Robin Miller's Mailbag for November 27, presented by Honda Racing / HPD

Robin Miller's Mailbag for November 27, presented by Honda Racing / HPD

Insights & Analysis

Robin Miller's Mailbag for November 27, presented by Honda Racing / HPD


Q: Back in the 1960s, didn’t the drivers have to run certain races to be eligible to race the Indy 500?

C. Beckman

RM: Drivers had to run some combination of Phoenix, Milwaukee and/or Trenton before they were allowed to take their Rookie Test at Indianapolis. That ended in the ’70s when Roger McCluskey introduced the Rookie Orientation Program at IMS.

Q: I did what every red-blooded American male should have done last Friday: ditch work early and go see “Ford vs. Ferrari.” Lloyd Ruby was supposed to be Ken Miles’ co-driver at Le Mans in 1966, but, from what I’ve read, he was injured in a plane crash and was replaced by Denny Hulme. Had Miles not lost the race to a technicality and Ruby not been injured, they would have won endurance racing’s triple crown. That would have been a monumental accomplishment for that time. You knew Lloyd. Did he ever express to you that the ’66 Le Mans was the one that got away? Maybe even more than the Indy 500?

Jonathan and Cleide Morris, Ventura, CA

RM: Never talked to Lloyd about Le Mans but Mario tells the best story: He, Roger McCluskey and ‘ol Rube were in Las Vegas prior to a test of the GT40 at Ford’s test track in Kingman, Ariz. Well, the boys stayed out most of the evening and were not in very good shape on the drive to Arizona the next morning. But before they got to the track, Ruby ordered the car to stop so he could get a chili cheese dog and a big soft drink. When they got to the track, our hero insisted he take the first stint, and Mario recalls with awe in his voice that “’ol Lloyd was at speed on his first lap by and Roger and I were still bleary-eyed.” The fact remains that Ruby was a helluva road racer and Le Mans would have been a nice feather in his cap had he not broken his back in that ’66 plane crash.

Because of a broken back, Ruby wasn’t at Le Mans in 1966 (subject of the new feature film). But he was a gifted road racer, shown here at Le Mans ’67 in the GT40 Mk4 he shared with Denny Hulme. Image by LAT

Q: Sir, I have been a fan of yours for quite some time. Why are most races on special TV broadcasts that you have pay for? IndyCar, I think, would get better audience results without all the limitations. All of these special networks just keep increasing the price and adding channels. They are nickel and diming everyone to death.


RM: Eight races were on “free” NBC network television last year, while the rest were on NBCSN here in the USA, and, yes, it takes a cable package to get NBCSN. Ditto for ESPN, home of F1 over here. But it’s the way of the world and paying for cable seems like part of the culture, although I understand the concerns of some of our Canadian fans for getting gouged. Yes, the ideal scenario for more eyeballs is every race on network television, but that’s simply not feasible anymore. Appreciate you being a fan.

Q: You might want to pass this on to your many readers: I have received a Black Friday e-mail from the St. Pete GP offering two weekend general admission tickets for just $60. Limited quantities available and a bargain.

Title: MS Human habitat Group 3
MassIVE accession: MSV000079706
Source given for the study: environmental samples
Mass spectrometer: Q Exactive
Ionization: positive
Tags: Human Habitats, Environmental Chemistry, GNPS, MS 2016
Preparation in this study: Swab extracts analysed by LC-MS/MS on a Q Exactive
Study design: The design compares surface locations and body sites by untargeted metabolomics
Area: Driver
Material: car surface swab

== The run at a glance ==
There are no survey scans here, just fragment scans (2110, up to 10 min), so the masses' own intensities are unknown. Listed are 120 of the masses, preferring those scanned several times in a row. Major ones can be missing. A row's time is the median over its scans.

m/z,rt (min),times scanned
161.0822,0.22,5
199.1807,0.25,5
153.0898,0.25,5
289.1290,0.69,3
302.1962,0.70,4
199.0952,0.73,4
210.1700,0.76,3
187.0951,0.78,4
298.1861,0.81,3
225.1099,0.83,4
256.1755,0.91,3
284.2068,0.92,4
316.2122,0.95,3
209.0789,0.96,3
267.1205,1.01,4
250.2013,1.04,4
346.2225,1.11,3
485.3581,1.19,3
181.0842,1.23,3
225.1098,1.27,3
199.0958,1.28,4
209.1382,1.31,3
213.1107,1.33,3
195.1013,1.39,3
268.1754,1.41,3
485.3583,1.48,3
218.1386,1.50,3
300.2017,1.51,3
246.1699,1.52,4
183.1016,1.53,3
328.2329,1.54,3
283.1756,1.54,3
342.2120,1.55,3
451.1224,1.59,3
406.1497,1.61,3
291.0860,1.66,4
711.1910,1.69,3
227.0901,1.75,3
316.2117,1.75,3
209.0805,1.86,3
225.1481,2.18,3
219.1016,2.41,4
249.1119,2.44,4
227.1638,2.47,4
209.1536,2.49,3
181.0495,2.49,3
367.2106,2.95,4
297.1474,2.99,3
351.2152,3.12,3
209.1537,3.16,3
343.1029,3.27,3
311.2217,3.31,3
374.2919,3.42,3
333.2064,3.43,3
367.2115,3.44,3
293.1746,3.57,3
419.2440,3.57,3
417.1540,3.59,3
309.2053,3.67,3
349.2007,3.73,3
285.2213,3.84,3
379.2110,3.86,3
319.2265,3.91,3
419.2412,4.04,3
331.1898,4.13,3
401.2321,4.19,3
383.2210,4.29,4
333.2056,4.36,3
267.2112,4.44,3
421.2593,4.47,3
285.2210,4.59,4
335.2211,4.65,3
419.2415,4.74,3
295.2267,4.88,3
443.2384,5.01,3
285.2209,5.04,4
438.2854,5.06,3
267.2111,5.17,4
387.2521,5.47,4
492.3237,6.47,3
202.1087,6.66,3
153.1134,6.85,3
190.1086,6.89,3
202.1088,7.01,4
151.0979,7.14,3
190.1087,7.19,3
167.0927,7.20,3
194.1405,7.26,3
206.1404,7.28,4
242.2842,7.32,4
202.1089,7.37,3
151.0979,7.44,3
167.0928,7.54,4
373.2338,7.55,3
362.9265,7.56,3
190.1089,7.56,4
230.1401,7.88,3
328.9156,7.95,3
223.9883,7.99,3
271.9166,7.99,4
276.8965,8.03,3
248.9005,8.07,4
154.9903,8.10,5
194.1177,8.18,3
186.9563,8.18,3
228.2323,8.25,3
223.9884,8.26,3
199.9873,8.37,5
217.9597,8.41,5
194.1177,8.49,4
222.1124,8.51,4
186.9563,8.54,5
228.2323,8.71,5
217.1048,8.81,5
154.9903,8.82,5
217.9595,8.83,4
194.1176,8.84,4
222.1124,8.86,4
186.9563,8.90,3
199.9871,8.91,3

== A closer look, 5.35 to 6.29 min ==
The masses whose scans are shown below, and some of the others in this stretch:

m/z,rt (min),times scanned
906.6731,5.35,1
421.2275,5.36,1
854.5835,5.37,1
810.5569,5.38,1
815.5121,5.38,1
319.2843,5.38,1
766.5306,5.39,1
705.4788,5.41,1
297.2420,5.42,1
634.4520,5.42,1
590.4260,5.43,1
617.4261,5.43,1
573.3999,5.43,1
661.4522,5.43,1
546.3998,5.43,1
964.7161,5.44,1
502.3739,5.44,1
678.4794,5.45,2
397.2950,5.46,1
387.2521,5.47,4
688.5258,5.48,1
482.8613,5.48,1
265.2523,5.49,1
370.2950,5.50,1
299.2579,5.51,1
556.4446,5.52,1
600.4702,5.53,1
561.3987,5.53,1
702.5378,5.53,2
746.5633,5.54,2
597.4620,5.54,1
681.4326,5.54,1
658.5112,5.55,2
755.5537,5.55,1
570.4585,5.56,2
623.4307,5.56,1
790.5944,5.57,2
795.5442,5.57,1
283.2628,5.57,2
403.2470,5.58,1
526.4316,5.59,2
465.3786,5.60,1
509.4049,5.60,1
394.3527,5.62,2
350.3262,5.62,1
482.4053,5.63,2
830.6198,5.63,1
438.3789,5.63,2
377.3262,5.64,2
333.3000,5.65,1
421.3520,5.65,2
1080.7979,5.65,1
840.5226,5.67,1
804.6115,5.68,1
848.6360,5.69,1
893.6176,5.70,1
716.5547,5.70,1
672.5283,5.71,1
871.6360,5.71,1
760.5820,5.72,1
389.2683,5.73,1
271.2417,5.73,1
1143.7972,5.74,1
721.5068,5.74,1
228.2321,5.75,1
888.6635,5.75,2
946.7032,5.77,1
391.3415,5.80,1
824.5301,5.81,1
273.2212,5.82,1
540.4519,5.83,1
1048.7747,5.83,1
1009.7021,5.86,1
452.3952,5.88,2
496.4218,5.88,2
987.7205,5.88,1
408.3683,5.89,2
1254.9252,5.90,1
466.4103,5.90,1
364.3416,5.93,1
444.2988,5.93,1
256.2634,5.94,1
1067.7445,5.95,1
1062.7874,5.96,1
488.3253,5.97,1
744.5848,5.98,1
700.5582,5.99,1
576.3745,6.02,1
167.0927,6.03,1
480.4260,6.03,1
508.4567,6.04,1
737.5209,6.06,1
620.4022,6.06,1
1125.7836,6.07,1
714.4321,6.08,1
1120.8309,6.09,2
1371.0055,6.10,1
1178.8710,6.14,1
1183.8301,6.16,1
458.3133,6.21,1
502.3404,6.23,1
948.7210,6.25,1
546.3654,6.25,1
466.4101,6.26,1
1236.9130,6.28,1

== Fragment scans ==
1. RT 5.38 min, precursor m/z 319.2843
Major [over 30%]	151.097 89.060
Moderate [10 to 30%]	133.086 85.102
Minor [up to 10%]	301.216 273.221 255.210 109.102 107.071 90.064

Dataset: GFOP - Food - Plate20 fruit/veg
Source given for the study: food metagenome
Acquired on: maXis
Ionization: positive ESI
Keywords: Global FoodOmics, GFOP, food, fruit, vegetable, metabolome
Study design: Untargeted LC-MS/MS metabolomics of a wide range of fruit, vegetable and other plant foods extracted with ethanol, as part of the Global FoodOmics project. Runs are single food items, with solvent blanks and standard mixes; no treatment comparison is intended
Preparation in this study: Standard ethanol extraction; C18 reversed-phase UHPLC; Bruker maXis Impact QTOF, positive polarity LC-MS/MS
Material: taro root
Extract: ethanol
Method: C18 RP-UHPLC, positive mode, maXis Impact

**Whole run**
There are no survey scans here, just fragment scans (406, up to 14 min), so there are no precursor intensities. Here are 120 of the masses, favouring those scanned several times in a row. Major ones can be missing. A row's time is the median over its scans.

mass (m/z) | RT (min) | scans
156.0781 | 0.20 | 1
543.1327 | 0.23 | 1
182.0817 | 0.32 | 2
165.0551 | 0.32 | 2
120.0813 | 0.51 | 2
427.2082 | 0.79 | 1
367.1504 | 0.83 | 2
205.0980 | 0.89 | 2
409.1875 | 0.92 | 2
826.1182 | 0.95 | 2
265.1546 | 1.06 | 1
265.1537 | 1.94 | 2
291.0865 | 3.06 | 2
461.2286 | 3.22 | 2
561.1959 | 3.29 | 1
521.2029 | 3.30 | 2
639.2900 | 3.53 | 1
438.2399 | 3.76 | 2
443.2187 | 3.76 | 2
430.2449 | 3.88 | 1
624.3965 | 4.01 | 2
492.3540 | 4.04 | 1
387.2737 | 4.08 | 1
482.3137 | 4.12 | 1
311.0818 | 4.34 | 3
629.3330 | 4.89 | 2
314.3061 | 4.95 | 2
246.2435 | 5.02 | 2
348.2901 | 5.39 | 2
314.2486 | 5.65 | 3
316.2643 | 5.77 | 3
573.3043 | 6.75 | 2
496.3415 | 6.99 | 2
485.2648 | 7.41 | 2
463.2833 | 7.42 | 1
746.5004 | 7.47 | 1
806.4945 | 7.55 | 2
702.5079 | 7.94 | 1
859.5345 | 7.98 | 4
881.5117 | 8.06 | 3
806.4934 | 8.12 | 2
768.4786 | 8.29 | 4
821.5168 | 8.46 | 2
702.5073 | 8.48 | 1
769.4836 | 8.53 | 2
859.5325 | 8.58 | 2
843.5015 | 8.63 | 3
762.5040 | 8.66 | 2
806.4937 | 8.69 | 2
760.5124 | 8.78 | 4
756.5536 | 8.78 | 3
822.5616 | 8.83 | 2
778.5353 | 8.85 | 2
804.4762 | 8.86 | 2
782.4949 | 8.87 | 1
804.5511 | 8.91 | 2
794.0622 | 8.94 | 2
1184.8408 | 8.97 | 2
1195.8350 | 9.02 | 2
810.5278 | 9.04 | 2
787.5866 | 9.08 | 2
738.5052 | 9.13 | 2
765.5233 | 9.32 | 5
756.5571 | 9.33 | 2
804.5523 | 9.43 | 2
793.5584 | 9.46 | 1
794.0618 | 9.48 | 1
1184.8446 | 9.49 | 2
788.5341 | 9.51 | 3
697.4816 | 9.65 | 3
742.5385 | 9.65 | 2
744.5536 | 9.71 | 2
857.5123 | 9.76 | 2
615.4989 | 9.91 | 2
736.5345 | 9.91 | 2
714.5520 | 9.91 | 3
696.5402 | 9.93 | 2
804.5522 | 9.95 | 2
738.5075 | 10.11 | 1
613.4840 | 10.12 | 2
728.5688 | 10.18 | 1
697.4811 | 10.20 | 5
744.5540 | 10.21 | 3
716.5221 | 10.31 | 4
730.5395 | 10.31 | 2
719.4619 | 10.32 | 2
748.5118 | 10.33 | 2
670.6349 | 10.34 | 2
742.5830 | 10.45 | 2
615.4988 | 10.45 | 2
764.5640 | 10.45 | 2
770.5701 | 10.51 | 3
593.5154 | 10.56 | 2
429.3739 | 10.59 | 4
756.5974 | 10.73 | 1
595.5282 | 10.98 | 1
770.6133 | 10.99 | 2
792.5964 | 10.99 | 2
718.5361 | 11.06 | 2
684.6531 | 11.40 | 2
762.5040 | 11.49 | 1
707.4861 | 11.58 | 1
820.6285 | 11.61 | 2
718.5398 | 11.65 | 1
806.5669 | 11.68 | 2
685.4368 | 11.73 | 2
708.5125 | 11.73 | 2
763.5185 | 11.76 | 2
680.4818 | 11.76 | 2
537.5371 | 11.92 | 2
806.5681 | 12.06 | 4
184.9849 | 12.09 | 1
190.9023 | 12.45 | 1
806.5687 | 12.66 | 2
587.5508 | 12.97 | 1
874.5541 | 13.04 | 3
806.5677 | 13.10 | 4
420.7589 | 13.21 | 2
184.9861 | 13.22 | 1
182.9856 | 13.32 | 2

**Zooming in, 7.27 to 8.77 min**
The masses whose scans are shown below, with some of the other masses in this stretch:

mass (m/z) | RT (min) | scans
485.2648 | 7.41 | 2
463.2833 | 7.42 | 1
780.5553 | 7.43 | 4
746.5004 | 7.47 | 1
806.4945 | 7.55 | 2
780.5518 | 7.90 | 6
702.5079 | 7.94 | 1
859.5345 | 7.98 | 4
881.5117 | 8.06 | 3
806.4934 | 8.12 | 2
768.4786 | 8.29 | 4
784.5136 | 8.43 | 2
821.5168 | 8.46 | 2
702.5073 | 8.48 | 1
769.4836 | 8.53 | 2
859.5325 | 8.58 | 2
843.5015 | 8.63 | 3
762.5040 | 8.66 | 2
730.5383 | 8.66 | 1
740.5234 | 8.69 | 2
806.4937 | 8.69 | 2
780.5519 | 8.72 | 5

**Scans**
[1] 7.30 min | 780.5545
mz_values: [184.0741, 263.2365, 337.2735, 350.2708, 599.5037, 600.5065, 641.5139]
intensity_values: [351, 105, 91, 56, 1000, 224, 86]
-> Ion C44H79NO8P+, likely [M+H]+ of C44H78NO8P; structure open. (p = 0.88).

Andrew Hodgson in the UK

RM: Good to know. Thanks for sharing Andrew.

Q: I watched the F1 series on Netflix. I was not a big fan of Formula 1, but the series really made an impact, and I find myself binge watching. IndyCar should do the same. It was well done and really gives a look at the drivers and teams — and, honestly, there needs to be more rivalries between teams.

Jay, Bradenton, FL

RM: I think Liberty Media credits Netflix with raising F1’s TV ratings this past season and I understand it was an excellent show. I’m sure IndyCar would be all for it if somebody like Amazon would want to film a documentary.

Q: I have been reading that the Haas F1 program is going through some changes and Gene Haas is having second thoughts on remaining in the series. I was wondering, given the amount of money it takes to even be a backmarker in F1, would it be an option for Haas to join IndyCar? He would still be represented in a premium series. Given Haas’ affiliation with Ferrari and Fiat, is it possible FCA-Peugeot may be interested in being an engine supplier?

Bob Peck, Raleigh, NC

RM: I think I answered this last week but not knowing Haas, I have no idea what winds his watch and just being part of the F1 grid might appeal to him more than being competitive in IndyCar. Haven’t heard Peugeot mentioned by IndyCar.

Q: Seems to me with the F1 teams getting a budget cap for performance in 2021 there still will be a temptation to get a competitive advantage by outspending the rival teams. Some teams are already front-loading cost on things like new wind tunnels. It seems logical to me that money could easily find its way to an IndyCar team to get around the cost cap. F1 and IndyCar are totally different, but I would think there are still things that could be learned. Is Zak Brown ahead of the curve or is this totally off base — or is it a subject no one will talk about for obvious reasons? Thanks for your time with the Mailbag. It’s great!

David Floyd, Signal Mountain, TN

RM: I imagine there are some basic things that could be shared, but the cars are so different, not sure how beneficial it could be. But maybe Zak will figure out a way to make a data exchange work?